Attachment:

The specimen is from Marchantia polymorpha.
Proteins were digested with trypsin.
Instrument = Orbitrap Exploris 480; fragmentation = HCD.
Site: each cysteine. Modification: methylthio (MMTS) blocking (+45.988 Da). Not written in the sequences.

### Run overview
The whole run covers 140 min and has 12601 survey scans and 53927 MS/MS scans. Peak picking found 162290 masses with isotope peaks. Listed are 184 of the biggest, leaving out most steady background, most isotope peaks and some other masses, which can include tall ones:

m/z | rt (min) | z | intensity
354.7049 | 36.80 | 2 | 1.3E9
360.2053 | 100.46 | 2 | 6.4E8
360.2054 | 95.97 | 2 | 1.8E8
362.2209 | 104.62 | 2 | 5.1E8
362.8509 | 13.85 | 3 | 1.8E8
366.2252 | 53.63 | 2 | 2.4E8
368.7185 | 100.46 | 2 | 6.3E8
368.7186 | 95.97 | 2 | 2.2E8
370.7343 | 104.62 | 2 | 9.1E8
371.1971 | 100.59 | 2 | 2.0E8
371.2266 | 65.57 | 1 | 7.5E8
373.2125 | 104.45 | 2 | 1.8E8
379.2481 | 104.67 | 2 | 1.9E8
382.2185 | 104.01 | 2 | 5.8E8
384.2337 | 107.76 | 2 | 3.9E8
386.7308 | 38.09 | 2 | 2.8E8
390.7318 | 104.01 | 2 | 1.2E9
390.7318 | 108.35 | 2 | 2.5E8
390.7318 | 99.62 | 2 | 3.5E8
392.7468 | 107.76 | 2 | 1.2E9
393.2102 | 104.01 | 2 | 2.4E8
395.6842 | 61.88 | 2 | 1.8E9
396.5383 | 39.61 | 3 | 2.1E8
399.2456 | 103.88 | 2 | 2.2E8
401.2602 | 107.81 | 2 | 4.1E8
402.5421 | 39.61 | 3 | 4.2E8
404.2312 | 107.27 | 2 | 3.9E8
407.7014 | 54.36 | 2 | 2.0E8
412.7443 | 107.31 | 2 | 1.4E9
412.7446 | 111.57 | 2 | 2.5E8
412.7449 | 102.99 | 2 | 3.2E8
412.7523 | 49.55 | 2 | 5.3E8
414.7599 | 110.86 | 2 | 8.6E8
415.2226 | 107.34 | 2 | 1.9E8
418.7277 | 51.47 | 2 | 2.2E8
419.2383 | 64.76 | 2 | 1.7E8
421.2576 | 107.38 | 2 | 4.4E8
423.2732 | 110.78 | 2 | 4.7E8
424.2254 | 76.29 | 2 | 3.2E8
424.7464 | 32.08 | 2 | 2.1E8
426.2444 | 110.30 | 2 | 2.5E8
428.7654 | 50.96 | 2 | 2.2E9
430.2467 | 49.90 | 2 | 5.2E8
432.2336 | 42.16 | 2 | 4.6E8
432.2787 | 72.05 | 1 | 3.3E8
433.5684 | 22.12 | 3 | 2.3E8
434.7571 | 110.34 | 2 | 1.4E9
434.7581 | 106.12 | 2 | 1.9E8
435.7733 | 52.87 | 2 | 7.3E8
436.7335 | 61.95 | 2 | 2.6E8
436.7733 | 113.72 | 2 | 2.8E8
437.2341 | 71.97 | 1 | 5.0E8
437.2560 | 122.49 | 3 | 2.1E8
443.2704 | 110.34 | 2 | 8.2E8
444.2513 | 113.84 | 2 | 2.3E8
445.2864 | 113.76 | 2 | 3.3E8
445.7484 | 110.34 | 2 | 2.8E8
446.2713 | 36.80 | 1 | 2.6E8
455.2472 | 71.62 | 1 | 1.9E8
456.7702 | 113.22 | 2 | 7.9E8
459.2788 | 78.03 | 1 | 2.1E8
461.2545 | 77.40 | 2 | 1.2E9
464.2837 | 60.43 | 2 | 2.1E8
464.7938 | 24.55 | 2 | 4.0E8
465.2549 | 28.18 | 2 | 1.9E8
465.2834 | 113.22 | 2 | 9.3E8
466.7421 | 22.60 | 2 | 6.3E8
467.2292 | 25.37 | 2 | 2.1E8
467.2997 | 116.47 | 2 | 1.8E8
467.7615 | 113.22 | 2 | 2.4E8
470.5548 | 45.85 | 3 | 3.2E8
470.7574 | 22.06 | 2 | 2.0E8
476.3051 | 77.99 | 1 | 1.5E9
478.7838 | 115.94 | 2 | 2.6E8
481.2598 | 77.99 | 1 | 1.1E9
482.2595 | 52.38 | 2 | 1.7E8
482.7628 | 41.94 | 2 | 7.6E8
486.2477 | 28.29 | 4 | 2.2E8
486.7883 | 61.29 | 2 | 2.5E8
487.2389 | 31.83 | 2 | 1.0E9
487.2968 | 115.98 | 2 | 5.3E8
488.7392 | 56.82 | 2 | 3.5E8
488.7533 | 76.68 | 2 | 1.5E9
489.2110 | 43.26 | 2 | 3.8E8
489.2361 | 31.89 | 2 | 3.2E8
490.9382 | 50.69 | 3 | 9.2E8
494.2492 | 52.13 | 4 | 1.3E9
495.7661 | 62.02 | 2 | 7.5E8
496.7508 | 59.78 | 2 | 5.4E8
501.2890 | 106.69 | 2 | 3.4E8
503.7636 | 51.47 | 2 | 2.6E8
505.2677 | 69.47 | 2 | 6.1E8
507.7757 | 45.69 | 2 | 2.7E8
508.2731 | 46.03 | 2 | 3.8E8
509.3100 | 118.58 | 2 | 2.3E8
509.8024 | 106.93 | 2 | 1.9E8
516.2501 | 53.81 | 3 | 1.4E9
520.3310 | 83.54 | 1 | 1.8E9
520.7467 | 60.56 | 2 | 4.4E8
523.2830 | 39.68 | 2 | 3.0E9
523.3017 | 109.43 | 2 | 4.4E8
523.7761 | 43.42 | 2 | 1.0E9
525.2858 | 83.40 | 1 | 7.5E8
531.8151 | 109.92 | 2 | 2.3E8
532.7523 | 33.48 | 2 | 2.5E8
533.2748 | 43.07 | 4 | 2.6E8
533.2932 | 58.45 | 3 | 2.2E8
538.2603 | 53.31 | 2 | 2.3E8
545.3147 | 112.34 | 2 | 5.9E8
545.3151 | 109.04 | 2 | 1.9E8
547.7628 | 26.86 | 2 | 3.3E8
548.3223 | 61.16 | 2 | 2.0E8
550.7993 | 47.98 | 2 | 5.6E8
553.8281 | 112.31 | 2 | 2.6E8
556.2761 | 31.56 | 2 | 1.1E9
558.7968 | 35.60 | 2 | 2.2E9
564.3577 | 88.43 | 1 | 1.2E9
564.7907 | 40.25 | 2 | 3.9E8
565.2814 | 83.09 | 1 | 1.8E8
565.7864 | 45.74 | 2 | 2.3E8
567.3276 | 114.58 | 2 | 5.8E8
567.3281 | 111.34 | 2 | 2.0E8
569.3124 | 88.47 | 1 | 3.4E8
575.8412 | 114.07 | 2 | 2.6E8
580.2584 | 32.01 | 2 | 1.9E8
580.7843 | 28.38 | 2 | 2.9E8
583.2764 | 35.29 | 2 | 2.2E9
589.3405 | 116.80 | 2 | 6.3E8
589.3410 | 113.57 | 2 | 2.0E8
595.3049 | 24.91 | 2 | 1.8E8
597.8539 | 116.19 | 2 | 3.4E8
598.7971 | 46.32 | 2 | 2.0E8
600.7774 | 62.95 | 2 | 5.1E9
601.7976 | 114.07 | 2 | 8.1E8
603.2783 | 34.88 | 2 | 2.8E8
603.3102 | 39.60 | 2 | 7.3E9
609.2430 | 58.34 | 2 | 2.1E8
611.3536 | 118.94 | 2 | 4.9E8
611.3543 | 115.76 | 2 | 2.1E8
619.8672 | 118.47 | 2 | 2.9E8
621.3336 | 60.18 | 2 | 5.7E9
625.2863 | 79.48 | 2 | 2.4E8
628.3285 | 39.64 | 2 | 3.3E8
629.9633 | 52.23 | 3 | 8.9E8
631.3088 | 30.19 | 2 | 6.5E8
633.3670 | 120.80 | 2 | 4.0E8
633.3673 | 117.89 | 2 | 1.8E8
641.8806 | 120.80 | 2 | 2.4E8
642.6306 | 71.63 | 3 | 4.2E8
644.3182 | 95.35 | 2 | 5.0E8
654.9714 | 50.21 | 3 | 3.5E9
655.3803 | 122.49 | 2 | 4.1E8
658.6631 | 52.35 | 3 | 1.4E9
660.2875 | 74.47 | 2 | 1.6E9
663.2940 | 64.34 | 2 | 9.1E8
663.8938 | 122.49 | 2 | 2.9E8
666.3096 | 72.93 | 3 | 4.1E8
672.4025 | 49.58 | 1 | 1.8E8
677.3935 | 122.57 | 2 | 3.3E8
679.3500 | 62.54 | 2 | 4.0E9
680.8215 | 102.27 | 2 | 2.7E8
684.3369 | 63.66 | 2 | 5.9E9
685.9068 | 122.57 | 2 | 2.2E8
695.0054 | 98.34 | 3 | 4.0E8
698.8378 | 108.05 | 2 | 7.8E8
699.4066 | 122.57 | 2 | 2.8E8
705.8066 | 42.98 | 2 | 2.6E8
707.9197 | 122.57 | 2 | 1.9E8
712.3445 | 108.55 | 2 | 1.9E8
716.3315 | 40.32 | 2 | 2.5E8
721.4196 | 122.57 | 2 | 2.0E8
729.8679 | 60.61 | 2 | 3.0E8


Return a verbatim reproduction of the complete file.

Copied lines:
The specimen is from Marchantia polymorpha.
Proteins were digested with trypsin.
Instrument = Orbitrap Exploris 480; fragmentation = HCD.
Site: each cysteine. Modification: methylthio (MMTS) blocking (+45.988 Da). Not written in the sequences.

### Run overview
The whole run covers 140 min and has 12601 survey scans and 53927 MS/MS scans. Peak picking found 162290 masses with isotope peaks. Listed are 184 of the biggest, leaving out most steady background, most isotope peaks and some other masses, which can include tall ones:

m/z | rt (min) | z | intensity
354.7049 | 36.80 | 2 | 1.3E9
360.2053 | 100.46 | 2 | 6.4E8
360.2054 | 95.97 | 2 | 1.8E8
362.2209 | 104.62 | 2 | 5.1E8
362.8509 | 13.85 | 3 | 1.8E8
366.2252 | 53.63 | 2 | 2.4E8
368.7185 | 100.46 | 2 | 6.3E8
368.7186 | 95.97 | 2 | 2.2E8
370.7343 | 104.62 | 2 | 9.1E8
371.1971 | 100.59 | 2 | 2.0E8
371.2266 | 65.57 | 1 | 7.5E8
373.2125 | 104.45 | 2 | 1.8E8
379.2481 | 104.67 | 2 | 1.9E8
382.2185 | 104.01 | 2 | 5.8E8
384.2337 | 107.76 | 2 | 3.9E8
386.7308 | 38.09 | 2 | 2.8E8
390.7318 | 104.01 | 2 | 1.2E9
390.7318 | 108.35 | 2 | 2.5E8
390.7318 | 99.62 | 2 | 3.5E8
392.7468 | 107.76 | 2 | 1.2E9
393.2102 | 104.01 | 2 | 2.4E8
395.6842 | 61.88 | 2 | 1.8E9
396.5383 | 39.61 | 3 | 2.1E8
399.2456 | 103.88 | 2 | 2.2E8
401.2602 | 107.81 | 2 | 4.1E8
402.5421 | 39.61 | 3 | 4.2E8
404.2312 | 107.27 | 2 | 3.9E8
407.7014 | 54.36 | 2 | 2.0E8
412.7443 | 107.31 | 2 | 1.4E9
412.7446 | 111.57 | 2 | 2.5E8
412.7449 | 102.99 | 2 | 3.2E8
412.7523 | 49.55 | 2 | 5.3E8
414.7599 | 110.86 | 2 | 8.6E8
415.2226 | 107.34 | 2 | 1.9E8
418.7277 | 51.47 | 2 | 2.2E8
419.2383 | 64.76 | 2 | 1.7E8
421.2576 | 107.38 | 2 | 4.4E8
423.2732 | 110.78 | 2 | 4.7E8
424.2254 | 76.29 | 2 | 3.2E8
424.7464 | 32.08 | 2 | 2.1E8
426.2444 | 110.30 | 2 | 2.5E8
428.7654 | 50.96 | 2 | 2.2E9
430.2467 | 49.90 | 2 | 5.2E8
432.2336 | 42.16 | 2 | 4.6E8
432.2787 | 72.05 | 1 | 3.3E8
433.5684 | 22.12 | 3 | 2.3E8
434.7571 | 110.34 | 2 | 1.4E9
434.7581 | 106.12 | 2 | 1.9E8
435.7733 | 52.87 | 2 | 7.3E8
436.7335 | 61.95 | 2 | 2.6E8
436.7733 | 113.72 | 2 | 2.8E8
437.2341 | 71.97 | 1 | 5.0E8
437.2560 | 122.49 | 3 | 2.1E8
443.2704 | 110.34 | 2 | 8.2E8
444.2513 | 113.84 | 2 | 2.3E8
445.2864 | 113.76 | 2 | 3.3E8
445.7484 | 110.34 | 2 | 2.8E8
446.2713 | 36.80 | 1 | 2.6E8
455.2472 | 71.62 | 1 | 1.9E8
456.7702 | 113.22 | 2 | 7.9E8
459.2788 | 78.03 | 1 | 2.1E8
461.2545 | 77.40 | 2 | 1.2E9
464.2837 | 60.43 | 2 | 2.1E8
464.7938 | 24.55 | 2 | 4.0E8
465.2549 | 28.18 | 2 | 1.9E8
465.2834 | 113.22 | 2 | 9.3E8
466.7421 | 22.60 | 2 | 6.3E8
467.2292 | 25.37 | 2 | 2.1E8
467.2997 | 116.47 | 2 | 1.8E8
467.7615 | 113.22 | 2 | 2.4E8
470.5548 | 45.85 | 3 | 3.2E8
470.7574 | 22.06 | 2 | 2.0E8
476.3051 | 77.99 | 1 | 1.5E9
478.7838 | 115.94 | 2 | 2.6E8
481.2598 | 77.99 | 1 | 1.1E9
482.2595 | 52.38 | 2 | 1.7E8
482.7628 | 41.94 | 2 | 7.6E8
486.2477 | 28.29 | 4 | 2.2E8
486.7883 | 61.29 | 2 | 2.5E8
487.2389 | 31.83 | 2 | 1.0E9
487.2968 | 115.98 | 2 | 5.3E8
488.7392 | 56.82 | 2 | 3.5E8
488.7533 | 76.68 | 2 | 1.5E9
489.2110 | 43.26 | 2 | 3.8E8
489.2361 | 31.89 | 2 | 3.2E8
490.9382 | 50.69 | 3 | 9.2E8
494.2492 | 52.13 | 4 | 1.3E9
495.7661 | 62.02 | 2 | 7.5E8
496.7508 | 59.78 | 2 | 5.4E8
501.2890 | 106.69 | 2 | 3.4E8
503.7636 | 51.47 | 2 | 2.6E8
505.2677 | 69.47 | 2 | 6.1E8
507.7757 | 45.69 | 2 | 2.7E8
508.2731 | 46.03 | 2 | 3.8E8
509.3100 | 118.58 | 2 | 2.3E8
509.8024 | 106.93 | 2 | 1.9E8
516.2501 | 53.81 | 3 | 1.4E9
520.3310 | 83.54 | 1 | 1.8E9
520.7467 | 60.56 | 2 | 4.4E8
523.2830 | 39.68 | 2 | 3.0E9
523.3017 | 109.43 | 2 | 4.4E8
523.7761 | 43.42 | 2 | 1.0E9
525.2858 | 83.40 | 1 | 7.5E8
531.8151 | 109.92 | 2 | 2.3E8
532.7523 | 33.48 | 2 | 2.5E8
533.2748 | 43.07 | 4 | 2.6E8
533.2932 | 58.45 | 3 | 2.2E8
538.2603 | 53.31 | 2 | 2.3E8
545.3147 | 112.34 | 2 | 5.9E8
545.3151 | 109.04 | 2 | 1.9E8
547.7628 | 26.86 | 2 | 3.3E8
548.3223 | 61.16 | 2 | 2.0E8
550.7993 | 47.98 | 2 | 5.6E8
553.8281 | 112.31 | 2 | 2.6E8
556.2761 | 31.56 | 2 | 1.1E9
558.7968 | 35.60 | 2 | 2.2E9
564.3577 | 88.43 | 1 | 1.2E9
564.7907 | 40.25 | 2 | 3.9E8
565.2814 | 83.09 | 1 | 1.8E8
565.7864 | 45.74 | 2 | 2.3E8
567.3276 | 114.58 | 2 | 5.8E8
567.3281 | 111.34 | 2 | 2.0E8
569.3124 | 88.47 | 1 | 3.4E8
575.8412 | 114.07 | 2 | 2.6E8
580.2584 | 32.01 | 2 | 1.9E8
580.7843 | 28.38 | 2 | 2.9E8
583.2764 | 35.29 | 2 | 2.2E9
589.3405 | 116.80 | 2 | 6.3E8
589.3410 | 113.57 | 2 | 2.0E8
595.3049 | 24.91 | 2 | 1.8E8
597.8539 | 116.19 | 2 | 3.4E8
598.7971 | 46.32 | 2 | 2.0E8
600.7774 | 62.95 | 2 | 5.1E9
601.7976 | 114.07 | 2 | 8.1E8
603.2783 | 34.88 | 2 | 2.8E8
603.3102 | 39.60 | 2 | 7.3E9
609.2430 | 58.34 | 2 | 2.1E8
611.3536 | 118.94 | 2 | 4.9E8
611.3543 | 115.76 | 2 | 2.1E8
619.8672 | 118.47 | 2 | 2.9E8
621.3336 | 60.18 | 2 | 5.7E9
625.2863 | 79.48 | 2 | 2.4E8
628.3285 | 39.64 | 2 | 3.3E8
629.9633 | 52.23 | 3 | 8.9E8
631.3088 | 30.19 | 2 | 6.5E8
633.3670 | 120.80 | 2 | 4.0E8
633.3673 | 117.89 | 2 | 1.8E8
641.8806 | 120.80 | 2 | 2.4E8
642.6306 | 71.63 | 3 | 4.2E8
644.3182 | 95.35 | 2 | 5.0E8
654.9714 | 50.21 | 3 | 3.5E9
655.3803 | 122.49 | 2 | 4.1E8
658.6631 | 52.35 | 3 | 1.4E9
660.2875 | 74.47 | 2 | 1.6E9
663.2940 | 64.34 | 2 | 9.1E8
663.8938 | 122.49 | 2 | 2.9E8
666.3096 | 72.93 | 3 | 4.1E8
672.4025 | 49.58 | 1 | 1.8E8
677.3935 | 122.57 | 2 | 3.3E8
679.3500 | 62.54 | 2 | 4.0E9
680.8215 | 102.27 | 2 | 2.7E8
684.3369 | 63.66 | 2 | 5.9E9
685.9068 | 122.57 | 2 | 2.2E8
695.0054 | 98.34 | 3 | 4.0E8
698.8378 | 108.05 | 2 | 7.8E8
699.4066 | 122.57 | 2 | 2.8E8
705.8066 | 42.98 | 2 | 2.6E8
707.9197 | 122.57 | 2 | 1.9E8
712.3445 | 108.55 | 2 | 1.9E8
716.3315 | 40.32 | 2 | 2.5E8
721.4196 | 122.57 | 2 | 2.0E8
729.8679 | 60.61 | 2 | 3.0E8